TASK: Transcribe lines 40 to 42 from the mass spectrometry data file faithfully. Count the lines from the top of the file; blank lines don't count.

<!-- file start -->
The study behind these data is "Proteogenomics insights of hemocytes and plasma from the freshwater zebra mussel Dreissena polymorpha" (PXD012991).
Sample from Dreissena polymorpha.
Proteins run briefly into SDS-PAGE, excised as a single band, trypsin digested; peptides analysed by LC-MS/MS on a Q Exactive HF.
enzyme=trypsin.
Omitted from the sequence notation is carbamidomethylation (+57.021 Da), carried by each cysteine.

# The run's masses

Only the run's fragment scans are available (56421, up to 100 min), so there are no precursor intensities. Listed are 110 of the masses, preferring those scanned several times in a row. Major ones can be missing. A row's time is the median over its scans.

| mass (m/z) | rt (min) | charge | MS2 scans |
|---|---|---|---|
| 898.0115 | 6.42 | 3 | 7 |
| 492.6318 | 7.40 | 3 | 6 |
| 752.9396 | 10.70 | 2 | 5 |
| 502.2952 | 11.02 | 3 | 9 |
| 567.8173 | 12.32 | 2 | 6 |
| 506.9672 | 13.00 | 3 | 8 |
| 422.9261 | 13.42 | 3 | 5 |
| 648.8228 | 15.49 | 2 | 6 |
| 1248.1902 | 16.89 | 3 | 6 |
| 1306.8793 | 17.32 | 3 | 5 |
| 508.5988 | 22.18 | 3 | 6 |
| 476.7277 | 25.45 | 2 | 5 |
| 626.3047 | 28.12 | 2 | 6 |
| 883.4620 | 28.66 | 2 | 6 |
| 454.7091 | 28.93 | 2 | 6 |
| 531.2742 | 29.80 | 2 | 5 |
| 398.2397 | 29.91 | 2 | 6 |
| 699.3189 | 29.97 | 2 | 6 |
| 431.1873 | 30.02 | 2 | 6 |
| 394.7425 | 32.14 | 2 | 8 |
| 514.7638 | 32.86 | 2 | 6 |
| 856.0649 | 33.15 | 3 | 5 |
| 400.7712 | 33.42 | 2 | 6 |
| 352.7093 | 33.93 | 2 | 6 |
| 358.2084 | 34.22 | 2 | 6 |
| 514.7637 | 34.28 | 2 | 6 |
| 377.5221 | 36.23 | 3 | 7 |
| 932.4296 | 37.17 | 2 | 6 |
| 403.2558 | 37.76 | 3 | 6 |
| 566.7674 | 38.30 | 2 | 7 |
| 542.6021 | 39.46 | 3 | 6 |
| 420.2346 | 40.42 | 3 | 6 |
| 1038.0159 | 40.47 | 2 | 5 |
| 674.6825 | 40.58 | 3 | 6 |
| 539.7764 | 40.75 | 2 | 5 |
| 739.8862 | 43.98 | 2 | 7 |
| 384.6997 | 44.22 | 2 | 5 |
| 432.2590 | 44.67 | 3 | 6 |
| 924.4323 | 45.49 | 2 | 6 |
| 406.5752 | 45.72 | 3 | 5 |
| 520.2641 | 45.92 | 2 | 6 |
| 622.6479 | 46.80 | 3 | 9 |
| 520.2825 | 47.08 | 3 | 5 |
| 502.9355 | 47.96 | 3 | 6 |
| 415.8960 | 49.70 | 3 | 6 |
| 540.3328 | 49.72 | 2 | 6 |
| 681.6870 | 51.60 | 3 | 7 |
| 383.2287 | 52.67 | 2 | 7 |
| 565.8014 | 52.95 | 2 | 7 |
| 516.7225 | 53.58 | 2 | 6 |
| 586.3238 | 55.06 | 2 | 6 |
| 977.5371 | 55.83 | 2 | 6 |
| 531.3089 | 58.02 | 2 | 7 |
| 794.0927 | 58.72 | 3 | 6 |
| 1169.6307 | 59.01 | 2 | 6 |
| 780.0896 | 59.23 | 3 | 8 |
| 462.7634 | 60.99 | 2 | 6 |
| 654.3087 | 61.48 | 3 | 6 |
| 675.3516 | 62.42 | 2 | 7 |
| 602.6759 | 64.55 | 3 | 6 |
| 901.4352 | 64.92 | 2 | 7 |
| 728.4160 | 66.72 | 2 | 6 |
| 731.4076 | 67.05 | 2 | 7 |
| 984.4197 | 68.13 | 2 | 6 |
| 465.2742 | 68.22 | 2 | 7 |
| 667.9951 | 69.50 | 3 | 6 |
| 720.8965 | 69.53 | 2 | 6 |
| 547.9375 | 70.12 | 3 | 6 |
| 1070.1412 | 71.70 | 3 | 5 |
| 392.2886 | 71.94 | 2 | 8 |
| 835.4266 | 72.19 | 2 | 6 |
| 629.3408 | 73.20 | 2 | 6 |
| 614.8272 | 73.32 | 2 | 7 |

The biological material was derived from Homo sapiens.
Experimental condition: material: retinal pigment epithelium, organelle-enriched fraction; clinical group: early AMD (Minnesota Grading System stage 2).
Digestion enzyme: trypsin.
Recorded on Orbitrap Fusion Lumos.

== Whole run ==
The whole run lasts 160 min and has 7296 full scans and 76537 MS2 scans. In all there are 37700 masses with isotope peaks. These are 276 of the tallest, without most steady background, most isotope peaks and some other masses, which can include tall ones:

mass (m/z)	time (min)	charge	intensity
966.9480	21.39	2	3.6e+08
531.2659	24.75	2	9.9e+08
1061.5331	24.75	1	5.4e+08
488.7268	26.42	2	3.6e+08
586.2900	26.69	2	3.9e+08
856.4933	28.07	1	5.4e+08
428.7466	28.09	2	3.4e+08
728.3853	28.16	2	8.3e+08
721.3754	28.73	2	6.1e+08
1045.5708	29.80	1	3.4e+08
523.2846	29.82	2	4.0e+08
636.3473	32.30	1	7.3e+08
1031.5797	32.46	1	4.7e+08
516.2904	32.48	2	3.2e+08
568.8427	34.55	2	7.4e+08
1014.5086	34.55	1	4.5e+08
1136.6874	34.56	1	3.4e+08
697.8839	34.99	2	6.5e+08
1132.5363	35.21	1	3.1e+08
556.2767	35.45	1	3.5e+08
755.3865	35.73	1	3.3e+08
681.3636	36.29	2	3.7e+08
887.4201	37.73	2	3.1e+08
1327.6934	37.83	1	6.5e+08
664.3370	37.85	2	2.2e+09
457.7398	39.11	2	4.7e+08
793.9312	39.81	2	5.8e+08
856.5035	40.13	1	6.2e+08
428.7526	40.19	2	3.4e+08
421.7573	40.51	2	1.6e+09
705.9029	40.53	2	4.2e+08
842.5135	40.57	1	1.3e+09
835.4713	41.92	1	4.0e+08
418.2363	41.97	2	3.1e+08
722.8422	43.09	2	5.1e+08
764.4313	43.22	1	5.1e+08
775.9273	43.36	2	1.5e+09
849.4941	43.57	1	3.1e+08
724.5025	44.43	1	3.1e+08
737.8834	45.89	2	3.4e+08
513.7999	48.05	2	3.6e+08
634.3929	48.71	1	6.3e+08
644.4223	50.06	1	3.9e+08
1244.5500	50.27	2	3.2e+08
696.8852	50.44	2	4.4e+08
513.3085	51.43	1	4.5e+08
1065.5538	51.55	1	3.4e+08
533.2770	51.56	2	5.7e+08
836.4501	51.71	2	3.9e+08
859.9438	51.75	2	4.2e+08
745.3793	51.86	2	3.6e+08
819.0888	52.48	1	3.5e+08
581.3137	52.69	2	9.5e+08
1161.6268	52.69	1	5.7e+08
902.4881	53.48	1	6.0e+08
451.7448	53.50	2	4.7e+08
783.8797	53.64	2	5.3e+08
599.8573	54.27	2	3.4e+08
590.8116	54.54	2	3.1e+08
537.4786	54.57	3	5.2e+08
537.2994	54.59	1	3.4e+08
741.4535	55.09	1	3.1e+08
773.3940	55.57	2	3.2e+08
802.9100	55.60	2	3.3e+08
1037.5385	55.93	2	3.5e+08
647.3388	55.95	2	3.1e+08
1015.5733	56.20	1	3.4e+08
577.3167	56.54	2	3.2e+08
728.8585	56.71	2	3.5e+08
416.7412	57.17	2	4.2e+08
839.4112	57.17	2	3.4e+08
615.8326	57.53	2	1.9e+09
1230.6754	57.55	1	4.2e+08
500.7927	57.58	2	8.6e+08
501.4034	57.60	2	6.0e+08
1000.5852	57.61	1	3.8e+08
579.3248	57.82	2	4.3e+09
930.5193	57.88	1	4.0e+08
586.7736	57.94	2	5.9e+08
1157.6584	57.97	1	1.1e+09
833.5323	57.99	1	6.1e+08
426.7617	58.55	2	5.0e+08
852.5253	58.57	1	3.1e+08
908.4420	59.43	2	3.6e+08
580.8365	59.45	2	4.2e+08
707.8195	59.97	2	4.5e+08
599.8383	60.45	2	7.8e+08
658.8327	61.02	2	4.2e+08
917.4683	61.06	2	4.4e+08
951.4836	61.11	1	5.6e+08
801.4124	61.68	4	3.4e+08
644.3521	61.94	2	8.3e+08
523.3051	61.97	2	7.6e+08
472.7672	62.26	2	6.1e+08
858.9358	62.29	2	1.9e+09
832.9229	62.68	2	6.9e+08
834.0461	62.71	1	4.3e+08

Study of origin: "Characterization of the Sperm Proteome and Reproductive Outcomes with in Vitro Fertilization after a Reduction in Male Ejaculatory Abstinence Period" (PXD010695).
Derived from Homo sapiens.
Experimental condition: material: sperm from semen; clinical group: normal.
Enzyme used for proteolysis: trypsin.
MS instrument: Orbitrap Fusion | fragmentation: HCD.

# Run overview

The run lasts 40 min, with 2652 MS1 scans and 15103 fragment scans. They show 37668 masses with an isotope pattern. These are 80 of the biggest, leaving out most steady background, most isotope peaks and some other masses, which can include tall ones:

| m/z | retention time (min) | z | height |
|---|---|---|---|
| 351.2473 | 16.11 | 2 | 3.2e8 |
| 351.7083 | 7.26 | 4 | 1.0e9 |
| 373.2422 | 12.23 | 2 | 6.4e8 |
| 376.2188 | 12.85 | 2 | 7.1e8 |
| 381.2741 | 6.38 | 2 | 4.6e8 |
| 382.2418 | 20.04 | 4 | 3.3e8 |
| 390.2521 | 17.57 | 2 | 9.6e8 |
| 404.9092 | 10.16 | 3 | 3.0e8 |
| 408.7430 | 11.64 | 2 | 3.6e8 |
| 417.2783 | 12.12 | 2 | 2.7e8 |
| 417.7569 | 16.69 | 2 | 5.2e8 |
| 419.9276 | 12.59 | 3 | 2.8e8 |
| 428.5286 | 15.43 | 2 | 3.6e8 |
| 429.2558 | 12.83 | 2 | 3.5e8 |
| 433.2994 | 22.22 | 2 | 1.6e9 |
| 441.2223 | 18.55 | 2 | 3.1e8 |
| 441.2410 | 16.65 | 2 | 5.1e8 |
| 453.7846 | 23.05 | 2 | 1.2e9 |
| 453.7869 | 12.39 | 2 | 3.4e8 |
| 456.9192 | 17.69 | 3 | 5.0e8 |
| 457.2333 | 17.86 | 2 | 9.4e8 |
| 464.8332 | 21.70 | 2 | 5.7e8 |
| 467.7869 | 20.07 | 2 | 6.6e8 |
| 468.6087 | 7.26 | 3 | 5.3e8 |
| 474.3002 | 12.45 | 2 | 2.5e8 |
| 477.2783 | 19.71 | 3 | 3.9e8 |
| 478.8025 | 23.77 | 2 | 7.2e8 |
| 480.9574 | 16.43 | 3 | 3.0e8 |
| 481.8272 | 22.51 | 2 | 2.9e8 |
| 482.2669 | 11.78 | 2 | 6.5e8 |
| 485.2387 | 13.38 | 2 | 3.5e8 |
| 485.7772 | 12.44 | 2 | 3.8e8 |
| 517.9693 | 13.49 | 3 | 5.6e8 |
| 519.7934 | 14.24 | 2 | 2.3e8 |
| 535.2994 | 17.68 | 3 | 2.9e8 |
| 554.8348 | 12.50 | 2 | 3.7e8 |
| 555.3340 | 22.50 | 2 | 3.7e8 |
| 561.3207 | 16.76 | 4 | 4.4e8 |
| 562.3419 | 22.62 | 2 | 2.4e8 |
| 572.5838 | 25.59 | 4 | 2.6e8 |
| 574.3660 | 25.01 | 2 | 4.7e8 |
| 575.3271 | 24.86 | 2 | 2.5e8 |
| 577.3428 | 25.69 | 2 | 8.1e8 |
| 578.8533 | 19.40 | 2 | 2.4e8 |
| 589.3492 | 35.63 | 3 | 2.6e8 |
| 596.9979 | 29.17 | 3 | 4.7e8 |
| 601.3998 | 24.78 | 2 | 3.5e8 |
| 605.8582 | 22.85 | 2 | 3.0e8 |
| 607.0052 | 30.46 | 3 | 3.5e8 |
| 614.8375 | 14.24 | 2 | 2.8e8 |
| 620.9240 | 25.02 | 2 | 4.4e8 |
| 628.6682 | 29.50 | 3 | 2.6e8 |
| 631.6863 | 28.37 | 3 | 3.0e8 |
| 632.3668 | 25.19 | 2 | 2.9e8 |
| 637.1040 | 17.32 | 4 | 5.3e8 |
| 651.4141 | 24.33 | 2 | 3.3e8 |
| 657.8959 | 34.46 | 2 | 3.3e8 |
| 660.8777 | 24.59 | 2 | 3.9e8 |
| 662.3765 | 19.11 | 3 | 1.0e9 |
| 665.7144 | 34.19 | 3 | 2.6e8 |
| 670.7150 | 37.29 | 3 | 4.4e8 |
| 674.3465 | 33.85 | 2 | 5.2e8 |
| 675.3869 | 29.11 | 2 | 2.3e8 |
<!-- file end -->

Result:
| 542.6021 | 39.46 | 3 | 6 |
| 420.2346 | 40.42 | 3 | 6 |
| 1038.0159 | 40.47 | 2 | 5 |